What is the pathophysiology of multiple organ dysfunction syndrome (MODS) in sepsis?

Updated: Jan 27, 2020
  • Author: Ali H Al-Khafaji, MD, MPH, FACP, FCCP, FCCM; Chief Editor: Michael R Pinsky, MD, CM, Dr(HC), FCCP, FAPS, MCCM  more...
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Sepsis is described as an autodestructive process that permits extension of the normal pathophysiologic response to infection to involve otherwise normal tissues and results in MODS. Organ dysfunction or organ failure may be the first clinical sign of sepsis, and no organ system is immune from the consequences of the inflammatory excesses of sepsis. Mortality increases as organ failure increases.

Although uncontrolled, once MODS develops systemic evidence of both proinflammatory and anti-inflammatory up-regulation are usually present, suggesting that failure of host defense homeostasis is the final pathway from sepsis to MODS, rather than simple hypotension-induced end-organ injury, as may occur with hemorrhagic shock. Survival from severe sepsis with MODS is usually associated with a generalized reduction in both the proinflammatory and anti-inflammatory response.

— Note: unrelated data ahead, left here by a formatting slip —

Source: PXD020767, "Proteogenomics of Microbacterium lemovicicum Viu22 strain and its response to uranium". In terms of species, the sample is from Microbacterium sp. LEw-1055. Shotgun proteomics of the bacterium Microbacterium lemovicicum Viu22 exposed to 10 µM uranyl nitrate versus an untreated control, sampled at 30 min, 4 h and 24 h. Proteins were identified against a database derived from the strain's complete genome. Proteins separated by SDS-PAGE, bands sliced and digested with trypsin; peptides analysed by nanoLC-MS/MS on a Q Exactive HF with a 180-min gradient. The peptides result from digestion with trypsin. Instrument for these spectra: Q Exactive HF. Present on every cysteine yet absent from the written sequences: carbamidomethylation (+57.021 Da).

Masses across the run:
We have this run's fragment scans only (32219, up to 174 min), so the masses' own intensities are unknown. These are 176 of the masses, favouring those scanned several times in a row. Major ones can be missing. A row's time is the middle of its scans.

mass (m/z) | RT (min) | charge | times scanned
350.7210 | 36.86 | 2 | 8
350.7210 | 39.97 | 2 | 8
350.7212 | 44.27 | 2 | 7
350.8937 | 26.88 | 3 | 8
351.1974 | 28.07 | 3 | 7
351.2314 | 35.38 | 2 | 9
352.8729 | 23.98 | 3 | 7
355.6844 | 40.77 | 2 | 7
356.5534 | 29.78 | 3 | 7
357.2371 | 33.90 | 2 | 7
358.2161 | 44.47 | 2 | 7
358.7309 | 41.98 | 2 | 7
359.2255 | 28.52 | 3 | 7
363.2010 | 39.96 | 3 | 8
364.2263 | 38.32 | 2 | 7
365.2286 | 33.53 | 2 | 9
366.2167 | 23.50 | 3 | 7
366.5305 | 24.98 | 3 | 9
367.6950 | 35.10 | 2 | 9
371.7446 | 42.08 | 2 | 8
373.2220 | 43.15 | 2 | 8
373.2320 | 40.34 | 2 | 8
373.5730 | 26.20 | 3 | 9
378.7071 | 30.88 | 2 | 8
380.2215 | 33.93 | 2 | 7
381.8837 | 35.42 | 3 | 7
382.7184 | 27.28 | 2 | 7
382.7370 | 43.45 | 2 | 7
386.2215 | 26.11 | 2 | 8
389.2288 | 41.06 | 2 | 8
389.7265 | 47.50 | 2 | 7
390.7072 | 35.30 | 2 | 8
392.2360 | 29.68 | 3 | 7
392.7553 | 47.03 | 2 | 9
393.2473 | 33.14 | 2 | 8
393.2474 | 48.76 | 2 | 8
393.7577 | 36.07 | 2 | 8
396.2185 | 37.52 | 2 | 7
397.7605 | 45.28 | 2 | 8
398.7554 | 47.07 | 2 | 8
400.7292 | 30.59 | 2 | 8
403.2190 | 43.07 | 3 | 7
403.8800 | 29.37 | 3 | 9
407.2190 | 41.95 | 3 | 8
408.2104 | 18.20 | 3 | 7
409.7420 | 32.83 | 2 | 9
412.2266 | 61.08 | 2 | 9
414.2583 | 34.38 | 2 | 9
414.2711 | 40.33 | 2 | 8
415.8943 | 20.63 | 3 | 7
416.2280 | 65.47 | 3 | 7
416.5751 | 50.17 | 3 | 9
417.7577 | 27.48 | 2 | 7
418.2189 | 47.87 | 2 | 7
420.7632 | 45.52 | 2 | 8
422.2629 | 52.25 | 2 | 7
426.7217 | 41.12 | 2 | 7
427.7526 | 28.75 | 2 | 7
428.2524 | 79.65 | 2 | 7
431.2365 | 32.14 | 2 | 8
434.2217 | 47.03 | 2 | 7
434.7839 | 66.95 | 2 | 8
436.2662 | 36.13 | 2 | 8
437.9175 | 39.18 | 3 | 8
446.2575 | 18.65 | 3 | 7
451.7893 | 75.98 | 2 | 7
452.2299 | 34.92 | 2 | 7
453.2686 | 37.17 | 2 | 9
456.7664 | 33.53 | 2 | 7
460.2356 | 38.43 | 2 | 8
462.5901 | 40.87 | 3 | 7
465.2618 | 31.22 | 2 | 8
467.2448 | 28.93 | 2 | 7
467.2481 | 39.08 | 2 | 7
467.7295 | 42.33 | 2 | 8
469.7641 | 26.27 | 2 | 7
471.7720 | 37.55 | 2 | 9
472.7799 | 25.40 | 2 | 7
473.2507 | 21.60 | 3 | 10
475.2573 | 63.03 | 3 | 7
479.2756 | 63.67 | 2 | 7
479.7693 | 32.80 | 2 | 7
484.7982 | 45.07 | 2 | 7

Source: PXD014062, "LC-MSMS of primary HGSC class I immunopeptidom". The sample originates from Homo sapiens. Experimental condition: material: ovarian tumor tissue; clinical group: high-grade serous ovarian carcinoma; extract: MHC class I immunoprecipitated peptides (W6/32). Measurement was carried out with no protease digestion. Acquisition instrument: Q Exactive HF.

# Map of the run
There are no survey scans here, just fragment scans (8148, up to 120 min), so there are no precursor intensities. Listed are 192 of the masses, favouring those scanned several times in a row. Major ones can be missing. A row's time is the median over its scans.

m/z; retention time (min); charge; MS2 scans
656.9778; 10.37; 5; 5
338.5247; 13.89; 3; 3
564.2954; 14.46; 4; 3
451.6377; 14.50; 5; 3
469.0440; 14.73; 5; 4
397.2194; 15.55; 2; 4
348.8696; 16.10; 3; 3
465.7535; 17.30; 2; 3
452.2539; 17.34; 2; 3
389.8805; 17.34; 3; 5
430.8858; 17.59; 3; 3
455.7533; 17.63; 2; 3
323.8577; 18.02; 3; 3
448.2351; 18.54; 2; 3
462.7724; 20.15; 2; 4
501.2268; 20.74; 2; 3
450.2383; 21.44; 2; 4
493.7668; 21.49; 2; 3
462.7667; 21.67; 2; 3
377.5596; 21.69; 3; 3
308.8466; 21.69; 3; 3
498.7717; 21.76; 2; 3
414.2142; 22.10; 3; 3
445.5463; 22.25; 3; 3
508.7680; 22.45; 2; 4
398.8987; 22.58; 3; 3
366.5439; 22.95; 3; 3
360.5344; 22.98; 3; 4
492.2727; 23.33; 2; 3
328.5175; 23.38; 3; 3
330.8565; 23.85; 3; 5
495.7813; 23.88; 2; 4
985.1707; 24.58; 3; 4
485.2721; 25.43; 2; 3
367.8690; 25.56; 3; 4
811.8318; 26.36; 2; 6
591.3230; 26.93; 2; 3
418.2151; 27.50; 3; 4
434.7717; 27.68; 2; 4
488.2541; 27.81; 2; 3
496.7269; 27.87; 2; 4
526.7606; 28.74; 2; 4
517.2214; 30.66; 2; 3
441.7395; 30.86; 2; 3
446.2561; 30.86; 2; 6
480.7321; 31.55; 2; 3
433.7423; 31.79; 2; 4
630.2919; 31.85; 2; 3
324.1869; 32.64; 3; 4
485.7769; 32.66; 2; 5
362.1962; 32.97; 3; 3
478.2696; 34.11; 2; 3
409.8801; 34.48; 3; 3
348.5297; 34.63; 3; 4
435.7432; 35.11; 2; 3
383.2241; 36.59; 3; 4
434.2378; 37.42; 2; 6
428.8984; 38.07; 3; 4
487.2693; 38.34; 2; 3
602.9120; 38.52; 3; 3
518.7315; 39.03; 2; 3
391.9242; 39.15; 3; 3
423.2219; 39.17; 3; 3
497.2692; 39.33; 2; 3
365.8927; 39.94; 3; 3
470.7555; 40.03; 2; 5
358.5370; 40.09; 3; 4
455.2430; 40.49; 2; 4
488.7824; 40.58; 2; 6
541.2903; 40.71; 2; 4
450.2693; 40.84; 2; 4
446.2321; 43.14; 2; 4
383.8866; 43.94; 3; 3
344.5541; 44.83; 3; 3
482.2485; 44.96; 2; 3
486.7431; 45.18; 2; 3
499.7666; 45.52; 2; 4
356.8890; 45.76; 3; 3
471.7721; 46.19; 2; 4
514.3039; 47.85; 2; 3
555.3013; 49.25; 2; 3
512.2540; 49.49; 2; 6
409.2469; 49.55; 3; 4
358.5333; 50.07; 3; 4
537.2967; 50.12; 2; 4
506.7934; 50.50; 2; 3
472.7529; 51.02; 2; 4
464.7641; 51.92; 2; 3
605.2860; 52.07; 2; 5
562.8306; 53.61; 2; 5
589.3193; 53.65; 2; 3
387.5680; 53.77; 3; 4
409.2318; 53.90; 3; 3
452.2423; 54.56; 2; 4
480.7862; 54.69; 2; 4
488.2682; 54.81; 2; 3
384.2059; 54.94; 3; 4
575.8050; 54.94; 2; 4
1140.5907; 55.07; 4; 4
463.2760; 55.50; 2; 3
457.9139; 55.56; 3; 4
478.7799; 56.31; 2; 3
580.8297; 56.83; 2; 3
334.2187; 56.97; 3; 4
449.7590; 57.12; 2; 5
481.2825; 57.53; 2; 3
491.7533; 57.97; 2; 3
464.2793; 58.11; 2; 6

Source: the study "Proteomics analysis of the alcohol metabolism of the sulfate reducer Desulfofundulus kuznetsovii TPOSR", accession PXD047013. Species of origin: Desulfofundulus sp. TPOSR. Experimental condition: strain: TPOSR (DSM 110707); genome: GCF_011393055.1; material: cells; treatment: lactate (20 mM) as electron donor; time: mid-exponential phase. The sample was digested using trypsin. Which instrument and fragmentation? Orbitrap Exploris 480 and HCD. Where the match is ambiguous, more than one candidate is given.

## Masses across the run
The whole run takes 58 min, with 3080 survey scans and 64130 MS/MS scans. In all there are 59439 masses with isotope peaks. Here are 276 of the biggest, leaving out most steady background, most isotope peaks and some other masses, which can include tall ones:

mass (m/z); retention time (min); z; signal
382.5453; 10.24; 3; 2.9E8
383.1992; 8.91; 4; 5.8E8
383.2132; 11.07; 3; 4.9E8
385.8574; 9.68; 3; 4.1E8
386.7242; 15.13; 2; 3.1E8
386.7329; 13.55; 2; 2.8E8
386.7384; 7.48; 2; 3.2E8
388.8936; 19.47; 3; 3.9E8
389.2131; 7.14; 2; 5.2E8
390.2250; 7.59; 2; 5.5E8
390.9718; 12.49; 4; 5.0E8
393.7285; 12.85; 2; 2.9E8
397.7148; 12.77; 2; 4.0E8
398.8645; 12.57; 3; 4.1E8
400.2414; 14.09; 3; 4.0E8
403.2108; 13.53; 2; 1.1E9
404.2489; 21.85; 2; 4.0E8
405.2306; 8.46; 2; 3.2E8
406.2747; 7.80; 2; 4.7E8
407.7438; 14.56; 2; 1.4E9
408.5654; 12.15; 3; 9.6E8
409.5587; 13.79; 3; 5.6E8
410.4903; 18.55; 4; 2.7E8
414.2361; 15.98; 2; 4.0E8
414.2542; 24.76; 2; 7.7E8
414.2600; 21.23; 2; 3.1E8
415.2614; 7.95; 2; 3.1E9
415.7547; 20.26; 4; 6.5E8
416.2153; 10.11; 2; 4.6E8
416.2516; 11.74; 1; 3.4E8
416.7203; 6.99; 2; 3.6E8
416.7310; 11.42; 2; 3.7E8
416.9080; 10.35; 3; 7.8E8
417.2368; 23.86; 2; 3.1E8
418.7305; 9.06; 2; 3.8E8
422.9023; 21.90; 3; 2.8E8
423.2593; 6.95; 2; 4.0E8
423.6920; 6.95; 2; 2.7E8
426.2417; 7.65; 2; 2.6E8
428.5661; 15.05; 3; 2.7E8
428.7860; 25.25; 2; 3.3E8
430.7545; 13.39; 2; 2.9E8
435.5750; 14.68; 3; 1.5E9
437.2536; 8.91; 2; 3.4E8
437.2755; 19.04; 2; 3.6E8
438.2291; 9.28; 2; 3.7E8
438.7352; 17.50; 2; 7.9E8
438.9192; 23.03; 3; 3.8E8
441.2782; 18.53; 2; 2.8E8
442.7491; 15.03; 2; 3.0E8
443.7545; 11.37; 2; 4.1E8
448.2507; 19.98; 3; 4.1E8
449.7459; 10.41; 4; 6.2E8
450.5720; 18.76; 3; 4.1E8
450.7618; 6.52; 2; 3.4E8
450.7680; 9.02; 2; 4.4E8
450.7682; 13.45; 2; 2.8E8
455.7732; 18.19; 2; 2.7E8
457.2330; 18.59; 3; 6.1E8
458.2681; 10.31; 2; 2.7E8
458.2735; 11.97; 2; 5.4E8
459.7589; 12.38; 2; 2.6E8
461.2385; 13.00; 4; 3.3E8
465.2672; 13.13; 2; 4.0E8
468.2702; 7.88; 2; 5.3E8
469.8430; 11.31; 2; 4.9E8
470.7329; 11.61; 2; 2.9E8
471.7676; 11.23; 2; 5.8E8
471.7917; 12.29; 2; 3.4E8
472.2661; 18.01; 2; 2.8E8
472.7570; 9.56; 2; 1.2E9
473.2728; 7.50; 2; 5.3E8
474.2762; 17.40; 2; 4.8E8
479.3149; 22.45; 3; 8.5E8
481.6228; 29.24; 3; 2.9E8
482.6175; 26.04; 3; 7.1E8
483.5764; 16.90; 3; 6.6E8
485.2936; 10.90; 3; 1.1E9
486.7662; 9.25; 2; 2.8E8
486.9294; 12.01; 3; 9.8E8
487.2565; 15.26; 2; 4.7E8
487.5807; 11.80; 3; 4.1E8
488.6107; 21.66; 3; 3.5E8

A novel hypothesis has recently emerged that survival from severe sepsis requires a generalized down-regulation of the body’s immune response, energetic functions, and associated organ performance. Thus, MODS may by the host’s adaptive response to overwhelming inflammation, allowing inflammation to clear without causing permanent end-organ harm. As discussed below, all organs reveal a generalized hyporesponsiveness that is clearly abnormal in health but may mark a survival strategy in severe sepsis.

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